Common diseases may be communicable through microbiome, says UBC researcher

Many of the most common diseases in Canada and around the world, including cardiovascular disease (i.e. heart attacks and strokes), type 2 diabetes, and inflammatory bowel diseases (IBD), are considered to be non-communicable. This means that unlike infectious diseases, non-communicable diseases aren’t believed to be transmittable from person to person. A new perspective piece, published in Science by UBC’s Dr. Brett Finlay and collaborators, questions whether or not this is true. They hypothesize instead that non-communicable diseases may be communicable via the human microbiome.

The human body, and especially the human gut, is populated by diverse communities of microbes. Many of these microbes are beneficial, as they are necessary for important processes like digestion. However, the presence and density of certain microbes in those communities have also been associated with a wide range of diseases and conditions, including cardiovascular disease, obesity and IBD. Finlay and his collaborators suggest that these microbial communities may not just be correlated to such diseases, but they might act as a mode of transmission for them.

They developed this hypothesis by synthesizing evidence that microbiome composition plays a role in causing certain diseases with evidence that in mice these microbes can be transferred between individuals. They connect this to research demonstrating associations between disease incidence and social factors, such as elevated rates of IBD among people married to another person with IBD. Connecting these different lines of evidence led to the idea that microbes might transmit non-communicable diseases between individuals.

In order for microbes from the human microbiome to transfer diseases among people, the microbes themselves have to play a role in causing the diseases.

Dr. Bruce Vallance, a researcher based at BC Children’s Hospital who was not involved in the study, said “are microbes involved in these various diseases that we don't think of as being infectious, so IBD, asthma, multiple sclerosis, etc.? I think the evidence out there is pretty good, particularly in animal models. But the data is coming out that they do play a role in human disease.”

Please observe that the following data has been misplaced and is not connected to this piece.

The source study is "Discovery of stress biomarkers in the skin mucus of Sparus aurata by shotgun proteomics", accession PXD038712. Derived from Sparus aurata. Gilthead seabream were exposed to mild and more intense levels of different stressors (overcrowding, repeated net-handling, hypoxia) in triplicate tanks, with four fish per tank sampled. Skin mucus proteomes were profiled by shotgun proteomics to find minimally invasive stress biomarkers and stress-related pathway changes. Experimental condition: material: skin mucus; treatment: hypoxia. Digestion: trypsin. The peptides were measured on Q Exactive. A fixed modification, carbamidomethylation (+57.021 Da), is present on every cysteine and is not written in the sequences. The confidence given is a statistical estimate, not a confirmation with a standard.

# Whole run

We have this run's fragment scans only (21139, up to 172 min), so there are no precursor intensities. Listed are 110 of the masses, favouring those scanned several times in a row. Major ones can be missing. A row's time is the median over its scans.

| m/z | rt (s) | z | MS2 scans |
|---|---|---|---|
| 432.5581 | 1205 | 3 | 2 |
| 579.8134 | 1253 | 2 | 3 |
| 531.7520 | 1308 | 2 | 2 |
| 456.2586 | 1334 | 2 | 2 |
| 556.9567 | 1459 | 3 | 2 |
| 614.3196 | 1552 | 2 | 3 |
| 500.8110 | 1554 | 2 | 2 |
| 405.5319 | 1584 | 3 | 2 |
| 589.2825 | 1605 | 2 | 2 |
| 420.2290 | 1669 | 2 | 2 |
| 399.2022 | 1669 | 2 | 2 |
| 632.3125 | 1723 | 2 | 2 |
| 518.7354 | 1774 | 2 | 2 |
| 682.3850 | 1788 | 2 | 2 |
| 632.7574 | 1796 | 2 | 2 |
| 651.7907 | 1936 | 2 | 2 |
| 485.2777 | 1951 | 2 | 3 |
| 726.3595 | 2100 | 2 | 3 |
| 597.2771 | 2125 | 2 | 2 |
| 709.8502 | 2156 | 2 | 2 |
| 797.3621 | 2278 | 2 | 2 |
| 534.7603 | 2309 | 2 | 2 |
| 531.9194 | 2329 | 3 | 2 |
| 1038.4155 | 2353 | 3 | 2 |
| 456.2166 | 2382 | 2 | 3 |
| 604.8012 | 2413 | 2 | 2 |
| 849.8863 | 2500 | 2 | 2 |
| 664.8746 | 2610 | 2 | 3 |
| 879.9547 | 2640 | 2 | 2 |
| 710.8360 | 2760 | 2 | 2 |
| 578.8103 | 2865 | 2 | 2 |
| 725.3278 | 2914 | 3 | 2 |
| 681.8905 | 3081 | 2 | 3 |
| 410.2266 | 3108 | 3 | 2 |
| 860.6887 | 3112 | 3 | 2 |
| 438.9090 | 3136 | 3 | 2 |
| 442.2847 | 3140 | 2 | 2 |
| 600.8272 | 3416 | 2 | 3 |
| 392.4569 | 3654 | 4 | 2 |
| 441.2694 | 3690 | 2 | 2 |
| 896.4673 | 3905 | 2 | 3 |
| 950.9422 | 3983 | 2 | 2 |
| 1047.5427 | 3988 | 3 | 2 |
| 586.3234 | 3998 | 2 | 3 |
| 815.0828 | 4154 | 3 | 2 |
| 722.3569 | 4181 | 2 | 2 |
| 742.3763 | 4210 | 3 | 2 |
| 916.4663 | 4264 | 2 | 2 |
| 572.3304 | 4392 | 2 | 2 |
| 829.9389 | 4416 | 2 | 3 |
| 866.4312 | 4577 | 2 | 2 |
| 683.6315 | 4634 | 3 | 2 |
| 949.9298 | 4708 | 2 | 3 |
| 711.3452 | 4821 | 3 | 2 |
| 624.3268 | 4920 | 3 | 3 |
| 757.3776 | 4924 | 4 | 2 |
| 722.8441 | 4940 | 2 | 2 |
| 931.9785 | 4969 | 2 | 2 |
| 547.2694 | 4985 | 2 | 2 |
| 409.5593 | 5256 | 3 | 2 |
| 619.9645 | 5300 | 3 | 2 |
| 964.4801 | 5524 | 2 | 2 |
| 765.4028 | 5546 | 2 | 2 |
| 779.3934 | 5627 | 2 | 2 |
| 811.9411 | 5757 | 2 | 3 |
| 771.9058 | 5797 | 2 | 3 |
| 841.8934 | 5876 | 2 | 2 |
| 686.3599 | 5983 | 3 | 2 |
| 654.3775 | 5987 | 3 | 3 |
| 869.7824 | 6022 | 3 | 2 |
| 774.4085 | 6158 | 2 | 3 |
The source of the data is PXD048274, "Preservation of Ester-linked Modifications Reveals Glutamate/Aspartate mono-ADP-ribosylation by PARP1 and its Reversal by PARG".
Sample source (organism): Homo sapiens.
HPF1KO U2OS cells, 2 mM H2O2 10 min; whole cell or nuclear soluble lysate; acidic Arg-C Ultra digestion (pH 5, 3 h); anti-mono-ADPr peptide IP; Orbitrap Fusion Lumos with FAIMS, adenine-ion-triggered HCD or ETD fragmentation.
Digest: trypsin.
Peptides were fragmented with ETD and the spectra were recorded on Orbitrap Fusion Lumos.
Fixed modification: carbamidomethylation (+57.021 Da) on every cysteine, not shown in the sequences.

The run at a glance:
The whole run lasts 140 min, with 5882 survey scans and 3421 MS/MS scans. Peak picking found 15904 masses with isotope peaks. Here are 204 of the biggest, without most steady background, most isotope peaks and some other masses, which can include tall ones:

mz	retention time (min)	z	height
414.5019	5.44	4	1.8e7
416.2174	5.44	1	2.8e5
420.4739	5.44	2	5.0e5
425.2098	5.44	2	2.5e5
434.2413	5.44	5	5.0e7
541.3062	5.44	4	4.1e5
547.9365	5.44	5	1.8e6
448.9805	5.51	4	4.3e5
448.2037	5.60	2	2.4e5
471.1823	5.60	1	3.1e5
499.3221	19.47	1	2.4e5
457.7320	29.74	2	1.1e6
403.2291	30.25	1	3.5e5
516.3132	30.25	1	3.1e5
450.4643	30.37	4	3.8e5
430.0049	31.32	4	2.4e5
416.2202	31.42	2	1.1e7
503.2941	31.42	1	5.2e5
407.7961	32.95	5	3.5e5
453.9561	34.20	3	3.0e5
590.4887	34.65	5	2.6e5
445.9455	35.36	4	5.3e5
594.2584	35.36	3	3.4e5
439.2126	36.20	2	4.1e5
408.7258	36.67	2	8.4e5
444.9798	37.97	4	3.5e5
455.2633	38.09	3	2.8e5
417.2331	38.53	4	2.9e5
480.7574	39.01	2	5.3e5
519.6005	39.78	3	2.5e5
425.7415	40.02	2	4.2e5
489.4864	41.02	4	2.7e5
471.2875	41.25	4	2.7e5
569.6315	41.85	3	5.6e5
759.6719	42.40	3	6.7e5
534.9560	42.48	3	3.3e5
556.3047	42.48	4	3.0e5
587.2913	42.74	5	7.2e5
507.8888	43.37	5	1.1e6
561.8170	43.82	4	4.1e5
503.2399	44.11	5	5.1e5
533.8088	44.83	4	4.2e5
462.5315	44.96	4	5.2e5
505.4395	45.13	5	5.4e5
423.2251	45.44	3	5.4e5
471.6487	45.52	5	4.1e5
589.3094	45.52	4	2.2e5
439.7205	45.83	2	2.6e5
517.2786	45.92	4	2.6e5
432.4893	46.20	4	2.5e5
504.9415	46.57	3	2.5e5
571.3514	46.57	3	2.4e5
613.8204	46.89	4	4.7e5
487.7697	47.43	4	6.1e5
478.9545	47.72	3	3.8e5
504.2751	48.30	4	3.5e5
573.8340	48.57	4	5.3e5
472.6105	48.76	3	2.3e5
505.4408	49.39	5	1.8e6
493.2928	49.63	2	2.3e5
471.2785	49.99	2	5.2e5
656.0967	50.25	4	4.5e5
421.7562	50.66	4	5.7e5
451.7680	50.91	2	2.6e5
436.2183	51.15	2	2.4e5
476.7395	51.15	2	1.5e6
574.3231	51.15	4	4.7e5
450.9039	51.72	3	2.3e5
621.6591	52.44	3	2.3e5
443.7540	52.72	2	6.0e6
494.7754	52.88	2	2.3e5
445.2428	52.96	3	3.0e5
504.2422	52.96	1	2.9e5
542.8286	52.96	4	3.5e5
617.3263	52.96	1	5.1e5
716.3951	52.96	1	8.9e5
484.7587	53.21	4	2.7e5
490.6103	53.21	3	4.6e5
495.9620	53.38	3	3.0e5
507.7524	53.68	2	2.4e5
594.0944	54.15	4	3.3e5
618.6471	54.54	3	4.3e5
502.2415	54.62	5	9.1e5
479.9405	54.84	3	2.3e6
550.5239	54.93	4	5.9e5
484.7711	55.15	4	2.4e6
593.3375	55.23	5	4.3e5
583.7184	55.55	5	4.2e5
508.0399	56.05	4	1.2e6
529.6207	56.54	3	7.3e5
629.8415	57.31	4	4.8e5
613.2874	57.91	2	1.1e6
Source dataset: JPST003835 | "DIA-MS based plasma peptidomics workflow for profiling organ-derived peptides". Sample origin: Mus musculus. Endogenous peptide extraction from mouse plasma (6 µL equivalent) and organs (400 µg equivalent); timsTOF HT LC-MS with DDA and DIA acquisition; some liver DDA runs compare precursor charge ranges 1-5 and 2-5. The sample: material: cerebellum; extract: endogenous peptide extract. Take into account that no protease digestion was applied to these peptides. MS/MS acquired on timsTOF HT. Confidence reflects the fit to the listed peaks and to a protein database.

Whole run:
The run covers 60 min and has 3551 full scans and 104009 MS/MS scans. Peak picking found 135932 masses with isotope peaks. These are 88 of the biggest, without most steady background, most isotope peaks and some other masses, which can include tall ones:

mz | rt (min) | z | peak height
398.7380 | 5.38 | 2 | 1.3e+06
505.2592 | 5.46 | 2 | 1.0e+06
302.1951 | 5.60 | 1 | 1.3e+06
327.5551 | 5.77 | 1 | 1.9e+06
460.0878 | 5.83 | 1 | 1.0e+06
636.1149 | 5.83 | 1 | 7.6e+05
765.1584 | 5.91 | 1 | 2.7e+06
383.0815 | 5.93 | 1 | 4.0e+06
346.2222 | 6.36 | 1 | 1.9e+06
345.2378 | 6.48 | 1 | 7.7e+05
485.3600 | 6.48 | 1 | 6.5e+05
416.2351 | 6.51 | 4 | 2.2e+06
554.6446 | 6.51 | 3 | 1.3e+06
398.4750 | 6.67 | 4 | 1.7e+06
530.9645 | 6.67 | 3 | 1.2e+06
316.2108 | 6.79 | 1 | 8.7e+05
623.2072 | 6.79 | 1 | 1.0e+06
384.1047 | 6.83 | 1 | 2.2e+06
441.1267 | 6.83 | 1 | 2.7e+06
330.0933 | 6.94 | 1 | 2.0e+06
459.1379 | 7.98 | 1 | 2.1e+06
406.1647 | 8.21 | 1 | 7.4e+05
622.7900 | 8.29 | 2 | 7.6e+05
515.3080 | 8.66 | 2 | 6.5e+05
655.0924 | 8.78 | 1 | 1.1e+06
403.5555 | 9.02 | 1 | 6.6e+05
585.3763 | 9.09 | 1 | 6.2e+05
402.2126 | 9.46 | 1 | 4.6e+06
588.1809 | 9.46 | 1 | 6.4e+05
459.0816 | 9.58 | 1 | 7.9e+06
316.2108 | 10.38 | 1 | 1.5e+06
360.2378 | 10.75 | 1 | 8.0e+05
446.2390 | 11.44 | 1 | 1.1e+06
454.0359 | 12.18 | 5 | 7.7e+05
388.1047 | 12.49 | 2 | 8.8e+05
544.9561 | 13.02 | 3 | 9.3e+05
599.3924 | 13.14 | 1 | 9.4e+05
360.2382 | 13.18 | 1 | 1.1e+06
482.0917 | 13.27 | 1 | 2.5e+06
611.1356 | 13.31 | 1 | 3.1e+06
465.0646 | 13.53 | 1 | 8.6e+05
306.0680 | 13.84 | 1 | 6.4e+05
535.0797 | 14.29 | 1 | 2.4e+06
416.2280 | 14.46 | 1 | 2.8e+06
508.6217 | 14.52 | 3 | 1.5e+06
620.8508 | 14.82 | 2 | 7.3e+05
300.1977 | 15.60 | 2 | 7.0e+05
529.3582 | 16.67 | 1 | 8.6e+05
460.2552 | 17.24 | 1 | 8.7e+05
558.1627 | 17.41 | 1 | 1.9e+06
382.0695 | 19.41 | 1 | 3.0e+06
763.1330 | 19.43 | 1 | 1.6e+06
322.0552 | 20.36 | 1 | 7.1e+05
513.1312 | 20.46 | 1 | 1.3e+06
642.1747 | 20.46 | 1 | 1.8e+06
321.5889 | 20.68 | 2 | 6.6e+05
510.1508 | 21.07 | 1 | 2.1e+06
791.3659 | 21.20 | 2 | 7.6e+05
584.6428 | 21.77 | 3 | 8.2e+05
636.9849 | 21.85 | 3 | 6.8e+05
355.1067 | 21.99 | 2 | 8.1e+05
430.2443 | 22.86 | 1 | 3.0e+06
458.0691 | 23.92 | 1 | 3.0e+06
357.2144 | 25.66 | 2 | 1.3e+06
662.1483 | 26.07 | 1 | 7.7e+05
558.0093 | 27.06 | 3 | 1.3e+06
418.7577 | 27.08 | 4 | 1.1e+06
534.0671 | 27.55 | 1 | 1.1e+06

This represents a relatively recent shift in thinking regarding the causes of such diseases. The presence and severity of non-communicable diseases is traditionally thought of as being influenced by interactions between a person’s genetics and their environment.

“It's a good idea to highlight that microbes are playing a role in these diseases that people hadn't thought of before. And we need to do more work on that,” Vallance said.

However, this paper goes beyond arguing that microbes play a role in causing non-communicable diseases to suggest that those microbes may transmit such diseases from person to person.

Testing this hypothesis will be difficult. People in close enough proximity to be potentially sharing microbes tend to share other facets of their environment as well. A person’s environment impacts both their microbial communities and their likelihood of developing certain diseases. Decoupling the contribution of each shared microbes and a shared environment will therefore be a challenge.

Further, more work needs to be done to pinpoint how and when microbes actually move between humans.

Vallance cautioned that “we don't want to get to the point where people are going to be afraid of interacting with someone who has asthma or has obesity because they're afraid of catching their microbes. I don't think the evidence is there that that's something that's catchable ... from just regular interactions.”

If there turns out to be evidence supporting this hypothesis, or even parts of it, then there may be implications for the way in which non-communicable diseases are treated.

Vallance said, “I think within five to ten years, certain hospitals under certain circumstances will do gut microbiome profiles for people with diseases such as inflammatory bowel disease. And further down the road, it may be that we could intervene in families where they're more predisposed to certain diseases like asthma.”